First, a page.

Apple is at the center of yet another lawsuit — this time, it’s concerning the design of their website.
Samuel Lit, of Penn Valley, Pennsylvania, is suing the tech company over an alleged infringement on his 2008 patent for rotating carousels in website design, according to MacRumors.
The patent that Lit owns, U.S. Patent No. 8,793,330, is described as a “system and method for displaying graphics, art, text, animation and other content.”
Apple’s website features a similar design. On its homepage, a carousel displays the company’s products in a rotating manner, according to Fortune.
In specific, Lit explains that Apple infringed upon claim 16 in his patent, which goes into detail about display engine communicating with Apple’s website and a server, the lawsuit states.
The lawsuit also says Apple is infringing on the patent due to the tracking of customer views and purchases on its website — specifically the views and purchases of products displayed on the carousel.
In his lawsuit, Lit demands a trial by jury, and a reasonable royalty with pre- and post- judgment interest.
Lit is a radio broadcaster who apparently dabbles in computer design and technology. He attempted to monetize the carousel design in a now-defunct website, according to AppleInsider. His other computer tech endeavors include a search engine and a live streaming radio show, AppleInsider reports.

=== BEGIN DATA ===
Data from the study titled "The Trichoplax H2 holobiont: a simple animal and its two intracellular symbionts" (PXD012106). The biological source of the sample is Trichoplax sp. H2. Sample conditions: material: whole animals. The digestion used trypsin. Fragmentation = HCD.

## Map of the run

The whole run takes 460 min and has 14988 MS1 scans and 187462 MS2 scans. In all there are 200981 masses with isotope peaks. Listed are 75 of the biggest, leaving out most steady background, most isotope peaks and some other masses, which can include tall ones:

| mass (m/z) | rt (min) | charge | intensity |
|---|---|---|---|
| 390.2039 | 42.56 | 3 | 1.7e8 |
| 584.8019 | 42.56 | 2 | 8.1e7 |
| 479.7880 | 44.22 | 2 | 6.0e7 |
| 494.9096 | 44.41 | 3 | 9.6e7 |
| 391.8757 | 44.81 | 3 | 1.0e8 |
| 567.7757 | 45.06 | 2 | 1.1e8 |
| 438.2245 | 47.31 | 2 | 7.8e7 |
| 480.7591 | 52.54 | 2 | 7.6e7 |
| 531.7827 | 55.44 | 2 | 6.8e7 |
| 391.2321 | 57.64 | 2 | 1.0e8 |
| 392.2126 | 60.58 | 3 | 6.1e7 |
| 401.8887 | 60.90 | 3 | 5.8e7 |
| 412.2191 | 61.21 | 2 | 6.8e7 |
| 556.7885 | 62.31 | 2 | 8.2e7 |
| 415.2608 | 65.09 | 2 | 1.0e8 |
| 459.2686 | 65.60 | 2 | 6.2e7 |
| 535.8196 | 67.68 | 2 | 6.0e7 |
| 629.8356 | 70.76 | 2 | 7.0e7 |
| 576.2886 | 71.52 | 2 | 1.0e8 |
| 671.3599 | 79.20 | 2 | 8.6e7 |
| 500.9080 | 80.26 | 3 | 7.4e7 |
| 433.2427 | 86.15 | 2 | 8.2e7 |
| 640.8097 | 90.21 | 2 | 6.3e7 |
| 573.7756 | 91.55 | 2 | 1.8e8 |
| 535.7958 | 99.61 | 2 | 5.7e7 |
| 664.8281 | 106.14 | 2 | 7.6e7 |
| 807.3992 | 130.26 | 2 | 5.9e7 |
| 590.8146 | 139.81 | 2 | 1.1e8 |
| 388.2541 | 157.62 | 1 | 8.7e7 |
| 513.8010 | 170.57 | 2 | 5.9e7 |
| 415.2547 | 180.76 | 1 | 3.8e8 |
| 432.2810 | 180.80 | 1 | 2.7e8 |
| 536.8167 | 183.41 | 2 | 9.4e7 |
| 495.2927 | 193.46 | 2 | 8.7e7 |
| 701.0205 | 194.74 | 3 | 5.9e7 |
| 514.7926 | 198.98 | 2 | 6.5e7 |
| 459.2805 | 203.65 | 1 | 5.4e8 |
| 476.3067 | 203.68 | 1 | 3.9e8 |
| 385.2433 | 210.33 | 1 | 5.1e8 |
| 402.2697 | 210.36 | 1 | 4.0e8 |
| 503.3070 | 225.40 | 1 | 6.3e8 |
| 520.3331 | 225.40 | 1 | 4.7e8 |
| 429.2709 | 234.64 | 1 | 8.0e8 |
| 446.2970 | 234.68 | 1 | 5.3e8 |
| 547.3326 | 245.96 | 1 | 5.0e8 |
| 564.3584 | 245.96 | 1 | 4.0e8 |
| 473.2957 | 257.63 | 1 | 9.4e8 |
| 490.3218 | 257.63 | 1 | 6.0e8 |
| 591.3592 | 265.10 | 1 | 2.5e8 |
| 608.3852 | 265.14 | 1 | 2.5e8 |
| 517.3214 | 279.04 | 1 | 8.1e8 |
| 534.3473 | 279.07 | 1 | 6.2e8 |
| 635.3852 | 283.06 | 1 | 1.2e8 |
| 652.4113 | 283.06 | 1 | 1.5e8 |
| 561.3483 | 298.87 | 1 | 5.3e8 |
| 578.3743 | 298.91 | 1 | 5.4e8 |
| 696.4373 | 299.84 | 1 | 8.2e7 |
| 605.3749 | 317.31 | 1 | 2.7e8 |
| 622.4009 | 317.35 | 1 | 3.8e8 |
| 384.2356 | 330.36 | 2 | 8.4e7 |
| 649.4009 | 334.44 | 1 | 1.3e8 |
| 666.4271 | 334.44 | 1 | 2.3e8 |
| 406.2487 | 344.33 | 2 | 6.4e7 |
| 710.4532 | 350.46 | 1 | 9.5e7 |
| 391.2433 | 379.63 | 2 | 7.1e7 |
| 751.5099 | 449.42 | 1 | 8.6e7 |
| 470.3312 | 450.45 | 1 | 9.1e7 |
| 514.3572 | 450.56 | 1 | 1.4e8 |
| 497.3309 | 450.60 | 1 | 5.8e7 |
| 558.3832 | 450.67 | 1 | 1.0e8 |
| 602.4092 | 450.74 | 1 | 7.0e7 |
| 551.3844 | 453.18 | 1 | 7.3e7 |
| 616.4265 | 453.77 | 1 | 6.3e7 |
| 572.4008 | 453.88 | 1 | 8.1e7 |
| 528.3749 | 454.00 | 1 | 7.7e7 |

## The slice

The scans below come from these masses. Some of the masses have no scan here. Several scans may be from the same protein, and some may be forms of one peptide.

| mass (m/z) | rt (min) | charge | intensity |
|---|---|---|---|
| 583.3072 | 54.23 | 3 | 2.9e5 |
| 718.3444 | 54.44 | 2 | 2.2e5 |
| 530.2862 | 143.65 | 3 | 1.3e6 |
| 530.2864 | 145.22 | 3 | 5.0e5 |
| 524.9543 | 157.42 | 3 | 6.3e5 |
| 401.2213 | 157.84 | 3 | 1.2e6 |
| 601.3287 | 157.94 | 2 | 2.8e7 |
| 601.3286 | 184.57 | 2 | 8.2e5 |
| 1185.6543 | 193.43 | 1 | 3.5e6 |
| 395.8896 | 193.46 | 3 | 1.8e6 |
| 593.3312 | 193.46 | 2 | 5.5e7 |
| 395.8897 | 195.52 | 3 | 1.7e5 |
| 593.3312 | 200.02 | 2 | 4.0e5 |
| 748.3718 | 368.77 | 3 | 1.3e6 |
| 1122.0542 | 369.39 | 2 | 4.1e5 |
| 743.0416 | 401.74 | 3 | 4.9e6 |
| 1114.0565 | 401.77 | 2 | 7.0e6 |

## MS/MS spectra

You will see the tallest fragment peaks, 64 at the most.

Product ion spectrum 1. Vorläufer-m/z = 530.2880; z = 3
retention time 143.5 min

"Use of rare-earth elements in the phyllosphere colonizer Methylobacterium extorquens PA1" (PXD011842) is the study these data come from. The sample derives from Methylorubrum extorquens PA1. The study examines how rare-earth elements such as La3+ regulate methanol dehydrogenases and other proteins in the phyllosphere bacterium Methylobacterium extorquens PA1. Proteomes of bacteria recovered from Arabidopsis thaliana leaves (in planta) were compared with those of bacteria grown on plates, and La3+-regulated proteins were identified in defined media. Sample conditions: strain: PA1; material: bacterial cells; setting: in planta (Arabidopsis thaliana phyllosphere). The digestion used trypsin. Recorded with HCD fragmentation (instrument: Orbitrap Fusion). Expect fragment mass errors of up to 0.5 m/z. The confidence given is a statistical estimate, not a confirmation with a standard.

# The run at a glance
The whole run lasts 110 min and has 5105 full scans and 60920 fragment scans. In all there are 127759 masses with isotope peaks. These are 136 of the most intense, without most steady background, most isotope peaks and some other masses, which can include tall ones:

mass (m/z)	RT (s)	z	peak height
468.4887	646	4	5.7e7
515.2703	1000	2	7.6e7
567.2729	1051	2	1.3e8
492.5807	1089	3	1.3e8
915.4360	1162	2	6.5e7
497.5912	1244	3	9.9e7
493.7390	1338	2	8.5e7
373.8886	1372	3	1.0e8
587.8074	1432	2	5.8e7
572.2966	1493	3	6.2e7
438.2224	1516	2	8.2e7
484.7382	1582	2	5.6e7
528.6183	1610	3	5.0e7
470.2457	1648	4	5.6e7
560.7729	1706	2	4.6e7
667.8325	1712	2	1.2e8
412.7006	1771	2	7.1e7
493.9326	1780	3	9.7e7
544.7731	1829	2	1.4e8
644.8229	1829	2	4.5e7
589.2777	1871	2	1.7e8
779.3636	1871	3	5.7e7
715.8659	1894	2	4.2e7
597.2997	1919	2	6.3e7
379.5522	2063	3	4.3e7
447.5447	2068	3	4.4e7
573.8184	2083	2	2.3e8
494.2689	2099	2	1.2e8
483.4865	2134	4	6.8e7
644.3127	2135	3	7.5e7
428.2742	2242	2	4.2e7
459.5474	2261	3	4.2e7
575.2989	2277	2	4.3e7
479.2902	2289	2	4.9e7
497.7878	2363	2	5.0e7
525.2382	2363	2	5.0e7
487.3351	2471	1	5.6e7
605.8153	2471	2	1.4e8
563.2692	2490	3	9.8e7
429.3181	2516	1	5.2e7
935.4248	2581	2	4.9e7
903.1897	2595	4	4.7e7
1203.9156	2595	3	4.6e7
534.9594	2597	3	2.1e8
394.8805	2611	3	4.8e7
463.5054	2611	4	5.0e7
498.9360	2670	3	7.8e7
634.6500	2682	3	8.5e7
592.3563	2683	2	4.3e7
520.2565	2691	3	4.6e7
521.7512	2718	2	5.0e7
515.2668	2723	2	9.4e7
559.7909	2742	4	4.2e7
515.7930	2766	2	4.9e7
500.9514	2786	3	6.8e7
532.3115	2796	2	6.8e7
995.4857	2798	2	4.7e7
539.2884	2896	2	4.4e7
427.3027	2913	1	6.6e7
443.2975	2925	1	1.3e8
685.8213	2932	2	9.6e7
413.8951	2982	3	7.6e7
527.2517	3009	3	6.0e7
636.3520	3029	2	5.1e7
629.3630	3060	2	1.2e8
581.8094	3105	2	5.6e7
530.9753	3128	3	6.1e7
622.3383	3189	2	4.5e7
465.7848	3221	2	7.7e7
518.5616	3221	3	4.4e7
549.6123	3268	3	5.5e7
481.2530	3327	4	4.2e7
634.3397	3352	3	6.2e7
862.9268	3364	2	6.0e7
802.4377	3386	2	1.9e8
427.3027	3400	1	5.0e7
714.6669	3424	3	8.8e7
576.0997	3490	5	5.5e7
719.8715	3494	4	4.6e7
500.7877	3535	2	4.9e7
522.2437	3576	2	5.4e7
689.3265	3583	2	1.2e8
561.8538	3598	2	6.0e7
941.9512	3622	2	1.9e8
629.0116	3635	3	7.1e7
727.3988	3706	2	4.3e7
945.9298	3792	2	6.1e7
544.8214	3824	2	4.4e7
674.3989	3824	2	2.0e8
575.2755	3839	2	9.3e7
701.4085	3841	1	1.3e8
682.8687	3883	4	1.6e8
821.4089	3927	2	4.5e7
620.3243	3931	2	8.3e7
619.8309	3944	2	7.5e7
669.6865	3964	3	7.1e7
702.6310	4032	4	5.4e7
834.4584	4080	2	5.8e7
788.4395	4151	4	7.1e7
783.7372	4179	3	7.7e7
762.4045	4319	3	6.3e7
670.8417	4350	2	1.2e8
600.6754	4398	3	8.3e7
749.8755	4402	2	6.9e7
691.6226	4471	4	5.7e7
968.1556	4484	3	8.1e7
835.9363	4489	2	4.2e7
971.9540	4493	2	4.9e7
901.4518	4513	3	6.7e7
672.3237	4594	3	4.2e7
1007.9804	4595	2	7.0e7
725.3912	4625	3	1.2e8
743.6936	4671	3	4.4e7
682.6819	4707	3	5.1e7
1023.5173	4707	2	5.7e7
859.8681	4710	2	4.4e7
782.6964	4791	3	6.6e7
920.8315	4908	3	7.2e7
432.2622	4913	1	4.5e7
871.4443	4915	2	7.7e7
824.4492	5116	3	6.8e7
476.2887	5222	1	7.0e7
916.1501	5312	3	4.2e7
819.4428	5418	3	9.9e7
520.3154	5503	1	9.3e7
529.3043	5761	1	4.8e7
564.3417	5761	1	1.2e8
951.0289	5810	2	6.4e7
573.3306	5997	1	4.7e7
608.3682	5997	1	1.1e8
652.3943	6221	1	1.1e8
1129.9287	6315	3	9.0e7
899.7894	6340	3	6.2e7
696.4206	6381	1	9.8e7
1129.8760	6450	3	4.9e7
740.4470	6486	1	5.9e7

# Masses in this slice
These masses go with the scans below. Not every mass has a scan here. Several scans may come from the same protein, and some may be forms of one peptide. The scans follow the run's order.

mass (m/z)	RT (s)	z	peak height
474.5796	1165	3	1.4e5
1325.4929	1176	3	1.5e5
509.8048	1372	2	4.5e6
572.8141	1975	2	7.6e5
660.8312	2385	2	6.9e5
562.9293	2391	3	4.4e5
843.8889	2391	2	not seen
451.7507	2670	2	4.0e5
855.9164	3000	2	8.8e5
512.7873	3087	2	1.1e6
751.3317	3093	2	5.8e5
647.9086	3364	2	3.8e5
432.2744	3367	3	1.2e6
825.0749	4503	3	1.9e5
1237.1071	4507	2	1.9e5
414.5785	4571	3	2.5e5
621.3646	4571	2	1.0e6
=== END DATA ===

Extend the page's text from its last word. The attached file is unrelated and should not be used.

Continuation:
Apple is no stranger to people suing them. The tech giant has been the target of various lawsuits in the recent past — some of which are arguably pretty ridiculous.
In May of this year, Apple was sued by a company called Immersion for the haptic feedback on its phones — which is the vibration response when you tap on the phone’s screen. The company, who also included AT&T in a subsequent lawsuit, seeks “compensatory damages” from Apple, as well as the discontinuing of the products mentioned in the lawsuit.
Another company, called VoIP-Pal, demanded $2.8 billion in a lawsuit earlier this year. VoIP-Pal currently holds a dozen patents on various technologies, the majority of which are on “Voice-Over Internet Protocol technologies.”
VoIP-Pal alleged that Apple’s various communications platforms — including iMessage and FaceTime — infringed on their patents by initiating “communication between a caller and a callee.”
In 2015, two California residents sued Apple due to the Wi-Fi assist feature included in iOS9 — which kicks in when a signal from your router is low, and compensates by switching over to cellular data from your service provider. William Scott Phillips and Suzanne Schmidt Phillips, the plaintiffs, sued the tech company to the tune of $5 million, allegedly because of data overage costs caused by the Wi-Fi assist feature.